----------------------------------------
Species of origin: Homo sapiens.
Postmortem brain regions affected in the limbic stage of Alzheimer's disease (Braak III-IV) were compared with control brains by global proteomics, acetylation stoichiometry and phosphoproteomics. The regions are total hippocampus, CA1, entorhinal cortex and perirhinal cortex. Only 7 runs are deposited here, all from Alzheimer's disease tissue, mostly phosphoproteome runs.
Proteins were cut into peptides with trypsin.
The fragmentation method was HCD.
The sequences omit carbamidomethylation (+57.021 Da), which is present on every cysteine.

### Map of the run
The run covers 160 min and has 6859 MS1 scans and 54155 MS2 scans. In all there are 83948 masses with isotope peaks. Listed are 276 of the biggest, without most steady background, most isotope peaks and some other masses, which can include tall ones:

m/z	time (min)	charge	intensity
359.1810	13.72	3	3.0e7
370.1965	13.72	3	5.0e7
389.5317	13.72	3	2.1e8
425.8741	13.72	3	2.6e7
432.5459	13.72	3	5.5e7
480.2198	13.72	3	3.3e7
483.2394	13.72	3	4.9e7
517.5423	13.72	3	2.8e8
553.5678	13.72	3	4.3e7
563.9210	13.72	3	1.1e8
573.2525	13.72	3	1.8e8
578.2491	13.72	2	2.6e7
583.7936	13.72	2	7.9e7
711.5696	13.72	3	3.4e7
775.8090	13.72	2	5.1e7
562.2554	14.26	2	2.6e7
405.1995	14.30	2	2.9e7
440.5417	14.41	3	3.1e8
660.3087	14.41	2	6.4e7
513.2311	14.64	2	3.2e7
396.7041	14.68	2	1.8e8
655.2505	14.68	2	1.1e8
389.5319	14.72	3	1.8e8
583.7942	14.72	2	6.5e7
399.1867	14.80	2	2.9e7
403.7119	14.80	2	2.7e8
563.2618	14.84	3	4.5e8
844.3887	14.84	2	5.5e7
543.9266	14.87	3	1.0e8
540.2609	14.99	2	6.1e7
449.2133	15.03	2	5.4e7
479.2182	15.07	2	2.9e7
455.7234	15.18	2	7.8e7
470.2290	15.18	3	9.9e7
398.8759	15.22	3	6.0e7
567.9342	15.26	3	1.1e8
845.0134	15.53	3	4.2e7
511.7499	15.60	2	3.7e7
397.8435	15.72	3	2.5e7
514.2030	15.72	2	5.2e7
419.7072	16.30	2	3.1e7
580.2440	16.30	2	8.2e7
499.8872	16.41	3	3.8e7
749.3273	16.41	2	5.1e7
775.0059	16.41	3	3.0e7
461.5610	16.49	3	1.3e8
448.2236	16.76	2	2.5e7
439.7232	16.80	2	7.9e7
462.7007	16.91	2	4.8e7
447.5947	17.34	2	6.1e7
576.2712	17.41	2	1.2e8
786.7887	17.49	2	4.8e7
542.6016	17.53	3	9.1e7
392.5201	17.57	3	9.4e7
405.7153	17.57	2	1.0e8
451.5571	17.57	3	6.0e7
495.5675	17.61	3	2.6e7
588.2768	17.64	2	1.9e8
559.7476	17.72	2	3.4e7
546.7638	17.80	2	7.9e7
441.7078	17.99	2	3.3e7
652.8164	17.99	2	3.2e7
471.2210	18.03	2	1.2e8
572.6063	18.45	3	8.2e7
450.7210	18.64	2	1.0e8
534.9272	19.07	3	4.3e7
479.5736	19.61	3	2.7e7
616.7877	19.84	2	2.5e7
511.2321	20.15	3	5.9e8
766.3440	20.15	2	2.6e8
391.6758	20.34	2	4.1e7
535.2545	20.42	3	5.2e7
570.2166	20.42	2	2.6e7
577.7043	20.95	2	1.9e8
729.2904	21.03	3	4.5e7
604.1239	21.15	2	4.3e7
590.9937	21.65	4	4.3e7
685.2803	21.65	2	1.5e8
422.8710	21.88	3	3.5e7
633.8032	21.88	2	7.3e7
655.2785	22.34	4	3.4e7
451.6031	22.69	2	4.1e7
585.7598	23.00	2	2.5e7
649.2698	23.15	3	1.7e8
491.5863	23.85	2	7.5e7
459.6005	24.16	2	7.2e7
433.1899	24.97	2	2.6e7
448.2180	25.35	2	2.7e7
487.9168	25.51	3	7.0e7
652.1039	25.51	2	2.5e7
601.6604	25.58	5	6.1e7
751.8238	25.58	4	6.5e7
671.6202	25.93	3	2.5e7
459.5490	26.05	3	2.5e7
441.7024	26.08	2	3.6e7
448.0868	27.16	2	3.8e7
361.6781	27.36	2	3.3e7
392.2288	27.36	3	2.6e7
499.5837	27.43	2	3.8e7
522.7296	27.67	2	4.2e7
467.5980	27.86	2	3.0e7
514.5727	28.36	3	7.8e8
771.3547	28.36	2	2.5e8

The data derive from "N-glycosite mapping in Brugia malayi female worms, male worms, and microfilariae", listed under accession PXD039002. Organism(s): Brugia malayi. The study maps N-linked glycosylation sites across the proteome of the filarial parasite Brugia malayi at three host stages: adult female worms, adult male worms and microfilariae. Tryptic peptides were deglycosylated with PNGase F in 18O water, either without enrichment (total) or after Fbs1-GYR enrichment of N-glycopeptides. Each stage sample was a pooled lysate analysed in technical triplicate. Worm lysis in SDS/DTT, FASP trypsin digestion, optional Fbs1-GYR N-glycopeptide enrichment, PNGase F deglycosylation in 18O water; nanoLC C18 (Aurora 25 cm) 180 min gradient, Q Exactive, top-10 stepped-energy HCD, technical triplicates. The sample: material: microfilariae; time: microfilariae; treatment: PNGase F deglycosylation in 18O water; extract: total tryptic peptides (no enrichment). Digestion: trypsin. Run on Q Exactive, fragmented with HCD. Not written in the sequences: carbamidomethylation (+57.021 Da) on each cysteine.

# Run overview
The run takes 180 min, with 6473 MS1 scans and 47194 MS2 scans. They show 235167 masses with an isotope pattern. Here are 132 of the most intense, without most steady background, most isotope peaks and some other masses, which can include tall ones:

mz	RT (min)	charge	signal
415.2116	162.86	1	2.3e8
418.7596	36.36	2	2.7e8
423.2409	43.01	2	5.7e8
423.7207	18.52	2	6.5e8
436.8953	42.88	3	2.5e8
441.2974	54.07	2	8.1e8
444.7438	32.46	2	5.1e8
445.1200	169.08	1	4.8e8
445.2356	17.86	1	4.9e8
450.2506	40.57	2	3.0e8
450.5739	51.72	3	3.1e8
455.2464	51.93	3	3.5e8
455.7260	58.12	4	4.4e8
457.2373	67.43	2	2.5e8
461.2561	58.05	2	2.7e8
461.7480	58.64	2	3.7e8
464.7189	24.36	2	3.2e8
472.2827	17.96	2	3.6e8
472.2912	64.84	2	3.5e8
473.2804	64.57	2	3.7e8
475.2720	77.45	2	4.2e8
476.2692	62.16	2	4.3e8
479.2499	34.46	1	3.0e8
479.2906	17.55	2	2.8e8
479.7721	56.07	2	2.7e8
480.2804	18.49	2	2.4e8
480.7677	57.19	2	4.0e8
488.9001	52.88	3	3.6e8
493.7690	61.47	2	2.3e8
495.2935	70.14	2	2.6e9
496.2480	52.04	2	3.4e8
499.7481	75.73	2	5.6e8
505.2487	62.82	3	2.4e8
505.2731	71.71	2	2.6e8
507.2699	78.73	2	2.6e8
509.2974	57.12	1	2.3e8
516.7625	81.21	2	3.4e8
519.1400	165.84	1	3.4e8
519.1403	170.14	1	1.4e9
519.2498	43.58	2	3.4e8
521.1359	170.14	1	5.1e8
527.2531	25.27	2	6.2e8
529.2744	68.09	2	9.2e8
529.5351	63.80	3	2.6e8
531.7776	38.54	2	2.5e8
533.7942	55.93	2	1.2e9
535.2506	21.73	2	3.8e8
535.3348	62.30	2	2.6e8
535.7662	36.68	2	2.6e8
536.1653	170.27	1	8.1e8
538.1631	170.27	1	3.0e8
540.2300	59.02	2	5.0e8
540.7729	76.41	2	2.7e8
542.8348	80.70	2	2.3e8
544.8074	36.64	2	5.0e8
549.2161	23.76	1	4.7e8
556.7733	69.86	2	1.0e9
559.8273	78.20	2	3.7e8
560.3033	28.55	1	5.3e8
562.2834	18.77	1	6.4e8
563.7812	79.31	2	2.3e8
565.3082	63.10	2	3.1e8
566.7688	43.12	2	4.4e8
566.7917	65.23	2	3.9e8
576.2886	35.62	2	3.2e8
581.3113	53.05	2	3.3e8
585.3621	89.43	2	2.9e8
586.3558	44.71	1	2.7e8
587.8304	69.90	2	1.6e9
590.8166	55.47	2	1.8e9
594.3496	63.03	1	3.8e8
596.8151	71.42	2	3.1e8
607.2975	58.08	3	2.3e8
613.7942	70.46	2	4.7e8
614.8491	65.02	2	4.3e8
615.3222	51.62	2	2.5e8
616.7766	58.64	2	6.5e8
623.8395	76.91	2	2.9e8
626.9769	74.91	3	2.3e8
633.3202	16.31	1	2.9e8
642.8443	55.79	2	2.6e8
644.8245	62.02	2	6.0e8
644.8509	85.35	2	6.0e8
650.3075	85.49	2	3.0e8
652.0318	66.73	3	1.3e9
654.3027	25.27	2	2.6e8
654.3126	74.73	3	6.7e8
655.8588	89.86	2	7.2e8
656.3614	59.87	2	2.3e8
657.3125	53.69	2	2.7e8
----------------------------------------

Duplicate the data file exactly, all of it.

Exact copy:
Species of origin: Homo sapiens.
Postmortem brain regions affected in the limbic stage of Alzheimer's disease (Braak III-IV) were compared with control brains by global proteomics, acetylation stoichiometry and phosphoproteomics. The regions are total hippocampus, CA1, entorhinal cortex and perirhinal cortex. Only 7 runs are deposited here, all from Alzheimer's disease tissue, mostly phosphoproteome runs.
Proteins were cut into peptides with trypsin.
The fragmentation method was HCD.
The sequences omit carbamidomethylation (+57.021 Da), which is present on every cysteine.

### Map of the run
The run covers 160 min and has 6859 MS1 scans and 54155 MS2 scans. In all there are 83948 masses with isotope peaks. Listed are 276 of the biggest, without most steady background, most isotope peaks and some other masses, which can include tall ones:

m/z	time (min)	charge	intensity
359.1810	13.72	3	3.0e7
370.1965	13.72	3	5.0e7
389.5317	13.72	3	2.1e8
425.8741	13.72	3	2.6e7
432.5459	13.72	3	5.5e7
480.2198	13.72	3	3.3e7
483.2394	13.72	3	4.9e7
517.5423	13.72	3	2.8e8
553.5678	13.72	3	4.3e7
563.9210	13.72	3	1.1e8
573.2525	13.72	3	1.8e8
578.2491	13.72	2	2.6e7
583.7936	13.72	2	7.9e7
711.5696	13.72	3	3.4e7
775.8090	13.72	2	5.1e7
562.2554	14.26	2	2.6e7
405.1995	14.30	2	2.9e7
440.5417	14.41	3	3.1e8
660.3087	14.41	2	6.4e7
513.2311	14.64	2	3.2e7
396.7041	14.68	2	1.8e8
655.2505	14.68	2	1.1e8
389.5319	14.72	3	1.8e8
583.7942	14.72	2	6.5e7
399.1867	14.80	2	2.9e7
403.7119	14.80	2	2.7e8
563.2618	14.84	3	4.5e8
844.3887	14.84	2	5.5e7
543.9266	14.87	3	1.0e8
540.2609	14.99	2	6.1e7
449.2133	15.03	2	5.4e7
479.2182	15.07	2	2.9e7
455.7234	15.18	2	7.8e7
470.2290	15.18	3	9.9e7
398.8759	15.22	3	6.0e7
567.9342	15.26	3	1.1e8
845.0134	15.53	3	4.2e7
511.7499	15.60	2	3.7e7
397.8435	15.72	3	2.5e7
514.2030	15.72	2	5.2e7
419.7072	16.30	2	3.1e7
580.2440	16.30	2	8.2e7
499.8872	16.41	3	3.8e7
749.3273	16.41	2	5.1e7
775.0059	16.41	3	3.0e7
461.5610	16.49	3	1.3e8
448.2236	16.76	2	2.5e7
439.7232	16.80	2	7.9e7
462.7007	16.91	2	4.8e7
447.5947	17.34	2	6.1e7
576.2712	17.41	2	1.2e8
786.7887	17.49	2	4.8e7
542.6016	17.53	3	9.1e7
392.5201	17.57	3	9.4e7
405.7153	17.57	2	1.0e8
451.5571	17.57	3	6.0e7
495.5675	17.61	3	2.6e7
588.2768	17.64	2	1.9e8
559.7476	17.72	2	3.4e7
546.7638	17.80	2	7.9e7
441.7078	17.99	2	3.3e7
652.8164	17.99	2	3.2e7
471.2210	18.03	2	1.2e8
572.6063	18.45	3	8.2e7
450.7210	18.64	2	1.0e8
534.9272	19.07	3	4.3e7
479.5736	19.61	3	2.7e7
616.7877	19.84	2	2.5e7
511.2321	20.15	3	5.9e8
766.3440	20.15	2	2.6e8
391.6758	20.34	2	4.1e7
535.2545	20.42	3	5.2e7
570.2166	20.42	2	2.6e7
577.7043	20.95	2	1.9e8
729.2904	21.03	3	4.5e7
604.1239	21.15	2	4.3e7
590.9937	21.65	4	4.3e7
685.2803	21.65	2	1.5e8
422.8710	21.88	3	3.5e7
633.8032	21.88	2	7.3e7
655.2785	22.34	4	3.4e7
451.6031	22.69	2	4.1e7
585.7598	23.00	2	2.5e7
649.2698	23.15	3	1.7e8
491.5863	23.85	2	7.5e7
459.6005	24.16	2	7.2e7
433.1899	24.97	2	2.6e7
448.2180	25.35	2	2.7e7
487.9168	25.51	3	7.0e7
652.1039	25.51	2	2.5e7
601.6604	25.58	5	6.1e7
751.8238	25.58	4	6.5e7
671.6202	25.93	3	2.5e7
459.5490	26.05	3	2.5e7
441.7024	26.08	2	3.6e7
448.0868	27.16	2	3.8e7
361.6781	27.36	2	3.3e7
392.2288	27.36	3	2.6e7
499.5837	27.43	2	3.8e7
522.7296	27.67	2	4.2e7
467.5980	27.86	2	3.0e7
514.5727	28.36	3	7.8e8
771.3547	28.36	2	2.5e8

The data derive from "N-glycosite mapping in Brugia malayi female worms, male worms, and microfilariae", listed under accession PXD039002. Organism(s): Brugia malayi. The study maps N-linked glycosylation sites across the proteome of the filarial parasite Brugia malayi at three host stages: adult female worms, adult male worms and microfilariae. Tryptic peptides were deglycosylated with PNGase F in 18O water, either without enrichment (total) or after Fbs1-GYR enrichment of N-glycopeptides. Each stage sample was a pooled lysate analysed in technical triplicate. Worm lysis in SDS/DTT, FASP trypsin digestion, optional Fbs1-GYR N-glycopeptide enrichment, PNGase F deglycosylation in 18O water; nanoLC C18 (Aurora 25 cm) 180 min gradient, Q Exactive, top-10 stepped-energy HCD, technical triplicates. The sample: material: microfilariae; time: microfilariae; treatment: PNGase F deglycosylation in 18O water; extract: total tryptic peptides (no enrichment). Digestion: trypsin. Run on Q Exactive, fragmented with HCD. Not written in the sequences: carbamidomethylation (+57.021 Da) on each cysteine.

# Run overview
The run takes 180 min, with 6473 MS1 scans and 47194 MS2 scans. They show 235167 masses with an isotope pattern. Here are 132 of the most intense, without most steady background, most isotope peaks and some other masses, which can include tall ones:

mz	RT (min)	charge	signal
415.2116	162.86	1	2.3e8
418.7596	36.36	2	2.7e8
423.2409	43.01	2	5.7e8
423.7207	18.52	2	6.5e8
436.8953	42.88	3	2.5e8
441.2974	54.07	2	8.1e8
444.7438	32.46	2	5.1e8
445.1200	169.08	1	4.8e8
445.2356	17.86	1	4.9e8
450.2506	40.57	2	3.0e8
450.5739	51.72	3	3.1e8
455.2464	51.93	3	3.5e8
455.7260	58.12	4	4.4e8
457.2373	67.43	2	2.5e8
461.2561	58.05	2	2.7e8
461.7480	58.64	2	3.7e8
464.7189	24.36	2	3.2e8
472.2827	17.96	2	3.6e8
472.2912	64.84	2	3.5e8
473.2804	64.57	2	3.7e8
475.2720	77.45	2	4.2e8
476.2692	62.16	2	4.3e8
479.2499	34.46	1	3.0e8
479.2906	17.55	2	2.8e8
479.7721	56.07	2	2.7e8
480.2804	18.49	2	2.4e8
480.7677	57.19	2	4.0e8
488.9001	52.88	3	3.6e8
493.7690	61.47	2	2.3e8
495.2935	70.14	2	2.6e9
496.2480	52.04	2	3.4e8
499.7481	75.73	2	5.6e8
505.2487	62.82	3	2.4e8
505.2731	71.71	2	2.6e8
507.2699	78.73	2	2.6e8
509.2974	57.12	1	2.3e8
516.7625	81.21	2	3.4e8
519.1400	165.84	1	3.4e8
519.1403	170.14	1	1.4e9
519.2498	43.58	2	3.4e8
521.1359	170.14	1	5.1e8
527.2531	25.27	2	6.2e8
529.2744	68.09	2	9.2e8
529.5351	63.80	3	2.6e8
531.7776	38.54	2	2.5e8
533.7942	55.93	2	1.2e9
535.2506	21.73	2	3.8e8
535.3348	62.30	2	2.6e8
535.7662	36.68	2	2.6e8
536.1653	170.27	1	8.1e8
538.1631	170.27	1	3.0e8
540.2300	59.02	2	5.0e8
540.7729	76.41	2	2.7e8
542.8348	80.70	2	2.3e8
544.8074	36.64	2	5.0e8
549.2161	23.76	1	4.7e8
556.7733	69.86	2	1.0e9
559.8273	78.20	2	3.7e8
560.3033	28.55	1	5.3e8
562.2834	18.77	1	6.4e8
563.7812	79.31	2	2.3e8
565.3082	63.10	2	3.1e8
566.7688	43.12	2	4.4e8
566.7917	65.23	2	3.9e8
576.2886	35.62	2	3.2e8
581.3113	53.05	2	3.3e8
585.3621	89.43	2	2.9e8
586.3558	44.71	1	2.7e8
587.8304	69.90	2	1.6e9
590.8166	55.47	2	1.8e9
594.3496	63.03	1	3.8e8
596.8151	71.42	2	3.1e8
607.2975	58.08	3	2.3e8
613.7942	70.46	2	4.7e8
614.8491	65.02	2	4.3e8
615.3222	51.62	2	2.5e8
616.7766	58.64	2	6.5e8
623.8395	76.91	2	2.9e8
626.9769	74.91	3	2.3e8
633.3202	16.31	1	2.9e8
642.8443	55.79	2	2.6e8
644.8245	62.02	2	6.0e8
644.8509	85.35	2	6.0e8
650.3075	85.49	2	3.0e8
652.0318	66.73	3	1.3e9
654.3027	25.27	2	2.6e8
654.3126	74.73	3	6.7e8
655.8588	89.86	2	7.2e8
656.3614	59.87	2	2.3e8
657.3125	53.69	2	2.7e8